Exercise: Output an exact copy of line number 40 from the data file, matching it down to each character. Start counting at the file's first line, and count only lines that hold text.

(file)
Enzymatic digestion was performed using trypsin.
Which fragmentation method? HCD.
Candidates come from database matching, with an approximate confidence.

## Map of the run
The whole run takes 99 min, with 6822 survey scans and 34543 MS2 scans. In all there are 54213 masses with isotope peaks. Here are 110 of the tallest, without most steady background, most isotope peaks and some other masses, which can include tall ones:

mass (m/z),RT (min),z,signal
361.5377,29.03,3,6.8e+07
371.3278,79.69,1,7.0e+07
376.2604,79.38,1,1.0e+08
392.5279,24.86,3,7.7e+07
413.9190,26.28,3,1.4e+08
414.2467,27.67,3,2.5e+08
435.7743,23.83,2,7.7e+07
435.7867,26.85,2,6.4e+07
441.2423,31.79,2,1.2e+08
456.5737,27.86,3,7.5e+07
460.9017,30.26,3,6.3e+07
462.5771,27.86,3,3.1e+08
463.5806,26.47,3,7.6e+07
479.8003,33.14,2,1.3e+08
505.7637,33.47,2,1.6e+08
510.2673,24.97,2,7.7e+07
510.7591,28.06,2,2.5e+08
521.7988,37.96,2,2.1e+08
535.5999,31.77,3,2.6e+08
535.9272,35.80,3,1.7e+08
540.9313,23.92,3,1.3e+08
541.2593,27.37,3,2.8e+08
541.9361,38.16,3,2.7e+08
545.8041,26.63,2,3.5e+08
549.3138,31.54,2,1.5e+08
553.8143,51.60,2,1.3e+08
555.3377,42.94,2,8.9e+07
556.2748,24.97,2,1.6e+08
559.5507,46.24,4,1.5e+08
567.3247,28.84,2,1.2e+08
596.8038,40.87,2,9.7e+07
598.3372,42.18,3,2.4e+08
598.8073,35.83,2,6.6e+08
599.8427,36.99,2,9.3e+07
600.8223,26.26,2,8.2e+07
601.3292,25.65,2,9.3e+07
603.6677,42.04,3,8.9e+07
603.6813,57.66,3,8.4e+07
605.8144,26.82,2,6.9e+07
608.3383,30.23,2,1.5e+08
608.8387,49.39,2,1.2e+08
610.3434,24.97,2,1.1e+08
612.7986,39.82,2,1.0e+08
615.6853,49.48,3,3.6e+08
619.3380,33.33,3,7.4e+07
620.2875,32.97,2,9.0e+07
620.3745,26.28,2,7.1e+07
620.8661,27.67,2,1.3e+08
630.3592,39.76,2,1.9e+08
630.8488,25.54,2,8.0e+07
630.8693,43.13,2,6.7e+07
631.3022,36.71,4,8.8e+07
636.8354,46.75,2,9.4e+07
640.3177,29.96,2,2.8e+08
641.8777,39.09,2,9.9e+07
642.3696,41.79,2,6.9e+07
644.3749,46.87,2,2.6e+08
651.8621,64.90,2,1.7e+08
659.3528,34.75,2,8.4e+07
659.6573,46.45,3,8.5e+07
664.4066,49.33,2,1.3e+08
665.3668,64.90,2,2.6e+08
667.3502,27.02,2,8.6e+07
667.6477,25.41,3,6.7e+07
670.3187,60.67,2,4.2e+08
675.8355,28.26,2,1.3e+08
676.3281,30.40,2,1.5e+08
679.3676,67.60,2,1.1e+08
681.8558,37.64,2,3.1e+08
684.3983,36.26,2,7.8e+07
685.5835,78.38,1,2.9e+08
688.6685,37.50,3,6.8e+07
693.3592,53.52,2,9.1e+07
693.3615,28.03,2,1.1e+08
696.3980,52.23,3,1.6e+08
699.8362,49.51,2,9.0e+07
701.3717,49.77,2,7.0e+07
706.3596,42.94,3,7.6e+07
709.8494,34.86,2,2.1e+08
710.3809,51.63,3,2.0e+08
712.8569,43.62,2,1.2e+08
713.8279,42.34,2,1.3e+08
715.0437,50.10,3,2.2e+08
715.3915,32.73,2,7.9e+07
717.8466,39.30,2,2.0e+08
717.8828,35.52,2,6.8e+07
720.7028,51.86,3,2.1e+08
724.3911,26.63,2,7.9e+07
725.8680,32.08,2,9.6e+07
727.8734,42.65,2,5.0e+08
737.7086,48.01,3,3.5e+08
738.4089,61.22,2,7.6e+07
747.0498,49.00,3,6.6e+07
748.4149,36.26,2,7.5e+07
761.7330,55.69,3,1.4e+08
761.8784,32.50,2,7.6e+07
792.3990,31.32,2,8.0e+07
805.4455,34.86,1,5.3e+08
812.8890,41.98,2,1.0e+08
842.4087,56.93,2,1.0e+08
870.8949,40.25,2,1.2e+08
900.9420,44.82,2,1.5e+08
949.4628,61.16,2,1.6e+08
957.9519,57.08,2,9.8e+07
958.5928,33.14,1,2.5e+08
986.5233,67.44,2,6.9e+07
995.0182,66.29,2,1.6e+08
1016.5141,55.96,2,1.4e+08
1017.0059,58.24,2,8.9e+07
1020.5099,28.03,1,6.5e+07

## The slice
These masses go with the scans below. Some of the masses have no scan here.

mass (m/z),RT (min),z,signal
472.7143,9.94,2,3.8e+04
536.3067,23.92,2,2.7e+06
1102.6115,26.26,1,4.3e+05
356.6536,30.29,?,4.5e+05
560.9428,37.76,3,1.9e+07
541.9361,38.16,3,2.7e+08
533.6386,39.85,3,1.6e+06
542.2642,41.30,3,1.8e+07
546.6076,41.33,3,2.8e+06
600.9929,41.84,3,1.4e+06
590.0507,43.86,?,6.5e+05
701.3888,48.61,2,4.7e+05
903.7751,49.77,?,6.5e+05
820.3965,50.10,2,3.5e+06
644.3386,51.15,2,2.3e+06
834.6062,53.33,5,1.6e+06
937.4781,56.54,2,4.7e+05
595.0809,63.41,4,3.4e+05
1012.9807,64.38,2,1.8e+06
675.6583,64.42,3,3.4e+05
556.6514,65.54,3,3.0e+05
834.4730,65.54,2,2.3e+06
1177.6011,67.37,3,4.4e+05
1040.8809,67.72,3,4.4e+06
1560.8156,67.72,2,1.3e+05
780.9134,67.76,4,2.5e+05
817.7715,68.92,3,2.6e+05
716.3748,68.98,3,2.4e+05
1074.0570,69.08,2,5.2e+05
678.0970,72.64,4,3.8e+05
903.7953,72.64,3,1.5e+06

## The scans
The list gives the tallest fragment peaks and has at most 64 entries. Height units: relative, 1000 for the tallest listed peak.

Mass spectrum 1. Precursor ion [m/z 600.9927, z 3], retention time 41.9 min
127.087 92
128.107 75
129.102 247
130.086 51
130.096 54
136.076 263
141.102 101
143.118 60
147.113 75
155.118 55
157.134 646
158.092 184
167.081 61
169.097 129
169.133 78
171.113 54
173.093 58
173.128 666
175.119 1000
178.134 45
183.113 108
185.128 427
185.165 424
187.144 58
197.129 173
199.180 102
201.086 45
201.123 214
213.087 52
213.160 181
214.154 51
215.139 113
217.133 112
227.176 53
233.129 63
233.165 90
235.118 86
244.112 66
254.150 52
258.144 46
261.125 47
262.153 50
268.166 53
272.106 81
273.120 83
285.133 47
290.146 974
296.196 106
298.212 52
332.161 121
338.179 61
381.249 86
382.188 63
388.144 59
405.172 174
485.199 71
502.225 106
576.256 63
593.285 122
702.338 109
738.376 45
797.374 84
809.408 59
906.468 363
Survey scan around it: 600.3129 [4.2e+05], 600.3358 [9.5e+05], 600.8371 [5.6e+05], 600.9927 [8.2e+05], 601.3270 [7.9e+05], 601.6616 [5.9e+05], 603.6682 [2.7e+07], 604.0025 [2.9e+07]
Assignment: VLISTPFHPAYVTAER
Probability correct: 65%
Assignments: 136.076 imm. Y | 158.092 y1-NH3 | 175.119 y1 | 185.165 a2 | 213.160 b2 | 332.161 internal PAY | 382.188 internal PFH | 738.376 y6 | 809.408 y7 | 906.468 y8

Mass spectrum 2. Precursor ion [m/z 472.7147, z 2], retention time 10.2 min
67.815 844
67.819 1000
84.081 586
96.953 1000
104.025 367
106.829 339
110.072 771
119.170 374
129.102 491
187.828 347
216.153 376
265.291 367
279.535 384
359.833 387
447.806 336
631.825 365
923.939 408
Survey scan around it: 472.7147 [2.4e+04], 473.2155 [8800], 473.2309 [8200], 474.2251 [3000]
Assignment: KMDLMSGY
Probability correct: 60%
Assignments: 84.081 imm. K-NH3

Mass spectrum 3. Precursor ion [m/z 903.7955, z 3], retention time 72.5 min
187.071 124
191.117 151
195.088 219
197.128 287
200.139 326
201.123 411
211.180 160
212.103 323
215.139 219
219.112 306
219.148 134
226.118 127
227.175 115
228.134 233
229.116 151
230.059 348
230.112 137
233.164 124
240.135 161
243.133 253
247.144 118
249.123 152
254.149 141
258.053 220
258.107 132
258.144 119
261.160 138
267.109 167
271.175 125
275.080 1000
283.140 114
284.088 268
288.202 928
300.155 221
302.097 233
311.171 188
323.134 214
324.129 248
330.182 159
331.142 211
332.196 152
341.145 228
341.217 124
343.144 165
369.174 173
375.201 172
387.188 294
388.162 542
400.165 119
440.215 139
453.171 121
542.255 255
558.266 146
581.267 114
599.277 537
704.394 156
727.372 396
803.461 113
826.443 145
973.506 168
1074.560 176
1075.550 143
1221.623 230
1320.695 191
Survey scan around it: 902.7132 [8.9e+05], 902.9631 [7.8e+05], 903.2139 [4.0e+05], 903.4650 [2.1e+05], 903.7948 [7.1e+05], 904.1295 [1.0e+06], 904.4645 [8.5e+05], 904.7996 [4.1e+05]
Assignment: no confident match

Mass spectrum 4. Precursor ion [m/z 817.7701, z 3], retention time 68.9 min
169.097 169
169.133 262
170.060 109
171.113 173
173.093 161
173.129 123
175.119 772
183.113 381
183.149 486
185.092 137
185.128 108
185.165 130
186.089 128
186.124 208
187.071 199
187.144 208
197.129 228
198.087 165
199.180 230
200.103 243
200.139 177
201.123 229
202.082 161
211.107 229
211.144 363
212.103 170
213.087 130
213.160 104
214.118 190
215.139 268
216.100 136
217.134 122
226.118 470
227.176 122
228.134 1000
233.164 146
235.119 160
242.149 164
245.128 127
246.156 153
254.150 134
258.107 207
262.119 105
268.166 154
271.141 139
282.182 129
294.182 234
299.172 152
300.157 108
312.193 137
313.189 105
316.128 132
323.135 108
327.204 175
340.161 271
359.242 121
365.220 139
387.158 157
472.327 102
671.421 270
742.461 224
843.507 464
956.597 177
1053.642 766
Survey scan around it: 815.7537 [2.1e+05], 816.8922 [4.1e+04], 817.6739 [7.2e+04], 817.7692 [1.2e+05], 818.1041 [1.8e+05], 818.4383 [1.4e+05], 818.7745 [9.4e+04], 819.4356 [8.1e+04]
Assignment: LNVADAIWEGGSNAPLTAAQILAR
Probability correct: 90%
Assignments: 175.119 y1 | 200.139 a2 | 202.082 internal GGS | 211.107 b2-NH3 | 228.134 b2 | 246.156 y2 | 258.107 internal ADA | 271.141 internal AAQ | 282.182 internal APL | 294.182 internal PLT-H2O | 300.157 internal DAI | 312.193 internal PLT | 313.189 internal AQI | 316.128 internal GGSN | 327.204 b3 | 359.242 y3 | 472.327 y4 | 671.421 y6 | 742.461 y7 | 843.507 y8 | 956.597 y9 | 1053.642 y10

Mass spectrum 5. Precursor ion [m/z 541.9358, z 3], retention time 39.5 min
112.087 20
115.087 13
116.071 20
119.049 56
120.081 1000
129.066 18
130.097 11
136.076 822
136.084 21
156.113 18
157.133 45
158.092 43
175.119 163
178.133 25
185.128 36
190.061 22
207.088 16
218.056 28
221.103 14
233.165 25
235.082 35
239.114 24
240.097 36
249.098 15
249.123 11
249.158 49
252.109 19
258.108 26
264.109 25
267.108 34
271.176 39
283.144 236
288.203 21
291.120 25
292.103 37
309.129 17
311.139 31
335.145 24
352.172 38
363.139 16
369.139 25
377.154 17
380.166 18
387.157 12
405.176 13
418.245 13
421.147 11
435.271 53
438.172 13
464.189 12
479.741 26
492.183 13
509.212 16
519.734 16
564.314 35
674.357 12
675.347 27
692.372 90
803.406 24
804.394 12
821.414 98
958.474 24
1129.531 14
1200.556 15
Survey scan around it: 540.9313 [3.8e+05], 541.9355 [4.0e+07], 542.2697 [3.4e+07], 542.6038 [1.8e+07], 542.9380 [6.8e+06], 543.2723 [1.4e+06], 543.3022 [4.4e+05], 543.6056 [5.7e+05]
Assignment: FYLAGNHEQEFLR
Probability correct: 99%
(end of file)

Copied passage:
599.8427,36.99,2,9.3e+07